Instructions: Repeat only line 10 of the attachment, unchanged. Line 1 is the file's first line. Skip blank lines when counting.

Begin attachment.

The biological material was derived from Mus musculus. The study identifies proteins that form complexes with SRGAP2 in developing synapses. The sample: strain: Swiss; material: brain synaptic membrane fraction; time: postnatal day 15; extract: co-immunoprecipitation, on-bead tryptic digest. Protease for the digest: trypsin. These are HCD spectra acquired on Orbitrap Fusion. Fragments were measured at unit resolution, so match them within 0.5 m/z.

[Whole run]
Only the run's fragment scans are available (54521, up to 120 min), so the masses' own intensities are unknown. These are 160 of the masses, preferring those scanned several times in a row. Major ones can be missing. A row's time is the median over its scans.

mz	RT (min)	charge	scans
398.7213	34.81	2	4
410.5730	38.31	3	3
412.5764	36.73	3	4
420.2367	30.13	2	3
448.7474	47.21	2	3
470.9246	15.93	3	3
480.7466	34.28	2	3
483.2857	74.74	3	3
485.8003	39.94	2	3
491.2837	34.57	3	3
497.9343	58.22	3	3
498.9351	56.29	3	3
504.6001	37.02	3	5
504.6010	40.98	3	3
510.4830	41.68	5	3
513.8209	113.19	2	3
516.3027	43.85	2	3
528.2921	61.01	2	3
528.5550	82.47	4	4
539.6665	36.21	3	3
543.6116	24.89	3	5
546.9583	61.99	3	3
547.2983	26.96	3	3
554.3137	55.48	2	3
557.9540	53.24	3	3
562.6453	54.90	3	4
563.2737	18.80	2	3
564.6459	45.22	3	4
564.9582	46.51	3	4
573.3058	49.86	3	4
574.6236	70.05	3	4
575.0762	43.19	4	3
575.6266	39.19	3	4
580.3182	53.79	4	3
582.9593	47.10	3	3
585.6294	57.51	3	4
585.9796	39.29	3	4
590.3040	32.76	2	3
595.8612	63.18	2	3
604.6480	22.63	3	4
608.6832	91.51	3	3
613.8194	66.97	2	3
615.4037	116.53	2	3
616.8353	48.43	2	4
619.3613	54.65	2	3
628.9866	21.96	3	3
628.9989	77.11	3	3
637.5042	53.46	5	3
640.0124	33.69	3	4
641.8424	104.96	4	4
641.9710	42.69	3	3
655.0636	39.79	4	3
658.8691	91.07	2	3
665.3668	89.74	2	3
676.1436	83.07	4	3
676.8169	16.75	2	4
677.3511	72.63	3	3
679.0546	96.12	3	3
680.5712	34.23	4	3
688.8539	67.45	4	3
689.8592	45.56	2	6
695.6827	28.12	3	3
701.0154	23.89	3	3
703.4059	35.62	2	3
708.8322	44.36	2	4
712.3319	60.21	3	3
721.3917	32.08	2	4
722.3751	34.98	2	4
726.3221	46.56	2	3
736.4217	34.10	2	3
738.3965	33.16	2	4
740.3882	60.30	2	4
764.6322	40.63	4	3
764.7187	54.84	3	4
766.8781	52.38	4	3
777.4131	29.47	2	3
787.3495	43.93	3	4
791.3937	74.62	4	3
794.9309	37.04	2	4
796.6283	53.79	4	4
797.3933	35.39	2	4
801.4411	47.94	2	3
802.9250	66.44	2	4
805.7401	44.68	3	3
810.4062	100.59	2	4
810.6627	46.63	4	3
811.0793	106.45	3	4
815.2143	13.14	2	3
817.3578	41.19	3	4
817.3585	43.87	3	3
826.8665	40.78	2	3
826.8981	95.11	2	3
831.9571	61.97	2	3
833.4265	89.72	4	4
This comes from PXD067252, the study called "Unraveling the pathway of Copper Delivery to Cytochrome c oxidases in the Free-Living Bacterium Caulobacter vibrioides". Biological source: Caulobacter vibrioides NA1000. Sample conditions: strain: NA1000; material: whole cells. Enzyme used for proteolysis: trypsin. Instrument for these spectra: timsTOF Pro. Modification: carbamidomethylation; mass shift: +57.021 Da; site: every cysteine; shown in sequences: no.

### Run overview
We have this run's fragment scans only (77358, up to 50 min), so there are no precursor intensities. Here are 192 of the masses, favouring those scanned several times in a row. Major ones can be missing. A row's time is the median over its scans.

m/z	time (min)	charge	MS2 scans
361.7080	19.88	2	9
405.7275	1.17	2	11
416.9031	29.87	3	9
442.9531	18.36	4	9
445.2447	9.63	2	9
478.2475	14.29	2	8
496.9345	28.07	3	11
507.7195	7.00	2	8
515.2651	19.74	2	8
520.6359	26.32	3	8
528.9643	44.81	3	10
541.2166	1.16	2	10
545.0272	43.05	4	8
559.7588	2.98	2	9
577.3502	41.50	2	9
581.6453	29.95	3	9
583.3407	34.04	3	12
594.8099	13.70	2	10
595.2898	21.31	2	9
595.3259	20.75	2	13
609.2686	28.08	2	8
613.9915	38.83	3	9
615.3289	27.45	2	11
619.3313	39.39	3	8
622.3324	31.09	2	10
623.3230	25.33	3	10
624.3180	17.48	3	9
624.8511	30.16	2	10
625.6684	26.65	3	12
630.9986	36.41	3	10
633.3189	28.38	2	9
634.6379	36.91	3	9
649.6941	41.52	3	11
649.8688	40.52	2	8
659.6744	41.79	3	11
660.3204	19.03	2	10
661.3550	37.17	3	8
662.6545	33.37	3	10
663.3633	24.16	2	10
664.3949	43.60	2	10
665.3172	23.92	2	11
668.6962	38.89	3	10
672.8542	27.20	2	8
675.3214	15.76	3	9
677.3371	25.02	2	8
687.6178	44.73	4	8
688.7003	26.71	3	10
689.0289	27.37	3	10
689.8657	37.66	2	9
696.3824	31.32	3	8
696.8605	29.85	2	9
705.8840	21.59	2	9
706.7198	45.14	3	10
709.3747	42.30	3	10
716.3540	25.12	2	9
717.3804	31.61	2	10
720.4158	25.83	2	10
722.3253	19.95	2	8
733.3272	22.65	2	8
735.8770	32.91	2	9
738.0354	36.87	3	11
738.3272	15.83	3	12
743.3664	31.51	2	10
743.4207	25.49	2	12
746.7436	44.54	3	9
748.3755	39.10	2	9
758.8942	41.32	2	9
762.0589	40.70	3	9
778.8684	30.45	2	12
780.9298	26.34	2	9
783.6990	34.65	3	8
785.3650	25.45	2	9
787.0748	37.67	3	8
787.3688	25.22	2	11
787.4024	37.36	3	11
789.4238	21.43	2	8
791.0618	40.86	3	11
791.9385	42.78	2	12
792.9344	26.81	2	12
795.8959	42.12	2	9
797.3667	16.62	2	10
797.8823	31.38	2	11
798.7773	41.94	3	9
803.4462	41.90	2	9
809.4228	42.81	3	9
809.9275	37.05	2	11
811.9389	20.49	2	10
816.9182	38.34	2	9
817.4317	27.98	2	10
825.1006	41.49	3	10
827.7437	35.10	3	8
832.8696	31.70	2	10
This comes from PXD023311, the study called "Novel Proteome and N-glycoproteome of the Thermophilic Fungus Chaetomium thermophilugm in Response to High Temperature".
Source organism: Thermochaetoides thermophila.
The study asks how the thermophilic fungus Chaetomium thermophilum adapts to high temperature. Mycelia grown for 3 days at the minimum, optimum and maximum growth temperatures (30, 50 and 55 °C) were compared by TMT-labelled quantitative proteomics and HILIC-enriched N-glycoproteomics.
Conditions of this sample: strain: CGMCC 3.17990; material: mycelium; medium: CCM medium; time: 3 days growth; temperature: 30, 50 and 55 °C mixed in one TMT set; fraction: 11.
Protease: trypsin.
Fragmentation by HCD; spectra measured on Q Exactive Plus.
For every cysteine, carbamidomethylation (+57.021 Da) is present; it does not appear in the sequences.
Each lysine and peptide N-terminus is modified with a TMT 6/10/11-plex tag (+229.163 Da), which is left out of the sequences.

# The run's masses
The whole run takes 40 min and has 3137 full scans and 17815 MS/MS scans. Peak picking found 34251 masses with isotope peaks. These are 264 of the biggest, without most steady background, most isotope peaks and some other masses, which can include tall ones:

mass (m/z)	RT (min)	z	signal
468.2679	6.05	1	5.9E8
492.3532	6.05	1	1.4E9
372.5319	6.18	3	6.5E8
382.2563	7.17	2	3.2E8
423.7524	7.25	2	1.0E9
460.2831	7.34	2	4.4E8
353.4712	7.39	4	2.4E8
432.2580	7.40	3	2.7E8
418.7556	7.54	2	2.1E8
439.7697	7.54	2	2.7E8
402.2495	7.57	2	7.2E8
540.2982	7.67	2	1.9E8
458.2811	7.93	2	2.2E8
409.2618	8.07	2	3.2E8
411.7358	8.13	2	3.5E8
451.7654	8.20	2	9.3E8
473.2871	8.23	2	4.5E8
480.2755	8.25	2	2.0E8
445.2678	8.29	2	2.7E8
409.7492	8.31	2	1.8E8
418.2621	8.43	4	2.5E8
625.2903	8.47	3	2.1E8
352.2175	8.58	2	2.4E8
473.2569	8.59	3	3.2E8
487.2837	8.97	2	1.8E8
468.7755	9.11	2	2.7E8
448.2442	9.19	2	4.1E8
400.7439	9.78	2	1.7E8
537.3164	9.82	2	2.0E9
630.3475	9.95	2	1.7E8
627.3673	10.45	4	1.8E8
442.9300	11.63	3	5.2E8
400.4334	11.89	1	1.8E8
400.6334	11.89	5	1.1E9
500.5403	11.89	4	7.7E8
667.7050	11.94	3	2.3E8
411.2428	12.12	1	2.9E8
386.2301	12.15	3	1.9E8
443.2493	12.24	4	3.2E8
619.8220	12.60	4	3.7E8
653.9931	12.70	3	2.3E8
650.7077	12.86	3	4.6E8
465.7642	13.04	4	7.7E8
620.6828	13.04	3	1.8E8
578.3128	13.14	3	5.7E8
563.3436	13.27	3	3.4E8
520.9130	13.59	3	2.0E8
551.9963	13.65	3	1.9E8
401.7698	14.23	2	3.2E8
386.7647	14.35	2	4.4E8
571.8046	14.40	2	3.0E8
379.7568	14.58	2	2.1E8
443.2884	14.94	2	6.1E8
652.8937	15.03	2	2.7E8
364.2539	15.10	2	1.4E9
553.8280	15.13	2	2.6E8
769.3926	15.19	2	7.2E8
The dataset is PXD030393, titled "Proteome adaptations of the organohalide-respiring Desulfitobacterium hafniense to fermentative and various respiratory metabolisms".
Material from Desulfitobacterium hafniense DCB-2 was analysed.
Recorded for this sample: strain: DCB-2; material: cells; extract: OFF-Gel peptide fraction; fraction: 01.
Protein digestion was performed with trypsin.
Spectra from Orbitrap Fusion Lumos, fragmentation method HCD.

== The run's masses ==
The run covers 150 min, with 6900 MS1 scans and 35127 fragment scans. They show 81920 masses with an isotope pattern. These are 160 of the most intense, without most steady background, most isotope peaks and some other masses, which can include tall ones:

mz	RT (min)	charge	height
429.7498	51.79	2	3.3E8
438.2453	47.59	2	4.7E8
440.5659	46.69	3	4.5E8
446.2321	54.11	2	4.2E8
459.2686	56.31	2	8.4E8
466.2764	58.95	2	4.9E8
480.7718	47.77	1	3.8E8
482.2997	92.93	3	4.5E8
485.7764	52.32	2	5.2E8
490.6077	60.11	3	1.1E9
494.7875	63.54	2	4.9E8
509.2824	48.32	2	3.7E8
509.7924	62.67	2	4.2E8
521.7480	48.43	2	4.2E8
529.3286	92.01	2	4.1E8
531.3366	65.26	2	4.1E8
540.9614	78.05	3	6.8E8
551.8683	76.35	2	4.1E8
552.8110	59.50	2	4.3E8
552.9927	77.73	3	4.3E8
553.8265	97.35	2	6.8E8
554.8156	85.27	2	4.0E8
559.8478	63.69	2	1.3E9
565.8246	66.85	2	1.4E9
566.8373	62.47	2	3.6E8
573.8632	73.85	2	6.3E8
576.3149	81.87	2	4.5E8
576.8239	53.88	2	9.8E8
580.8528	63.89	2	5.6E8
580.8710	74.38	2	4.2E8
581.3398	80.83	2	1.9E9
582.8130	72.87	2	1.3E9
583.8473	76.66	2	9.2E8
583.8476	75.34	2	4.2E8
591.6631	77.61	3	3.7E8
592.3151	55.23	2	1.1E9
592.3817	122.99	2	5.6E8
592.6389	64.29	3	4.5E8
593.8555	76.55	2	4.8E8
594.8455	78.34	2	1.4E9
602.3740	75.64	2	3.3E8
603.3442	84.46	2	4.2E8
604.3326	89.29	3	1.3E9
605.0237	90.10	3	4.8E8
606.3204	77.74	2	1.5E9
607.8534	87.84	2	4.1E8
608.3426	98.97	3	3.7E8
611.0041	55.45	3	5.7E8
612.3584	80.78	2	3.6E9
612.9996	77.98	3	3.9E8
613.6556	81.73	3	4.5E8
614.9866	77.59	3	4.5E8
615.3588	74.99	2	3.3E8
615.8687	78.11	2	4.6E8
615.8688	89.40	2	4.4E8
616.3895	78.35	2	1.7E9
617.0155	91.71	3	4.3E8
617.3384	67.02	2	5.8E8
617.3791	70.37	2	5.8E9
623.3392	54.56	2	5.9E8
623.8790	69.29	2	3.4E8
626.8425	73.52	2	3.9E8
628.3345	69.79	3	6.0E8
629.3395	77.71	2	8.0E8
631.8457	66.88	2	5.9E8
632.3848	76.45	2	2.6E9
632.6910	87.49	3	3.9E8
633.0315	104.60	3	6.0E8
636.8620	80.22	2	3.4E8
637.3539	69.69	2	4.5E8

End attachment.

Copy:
470.9246	15.93	3	3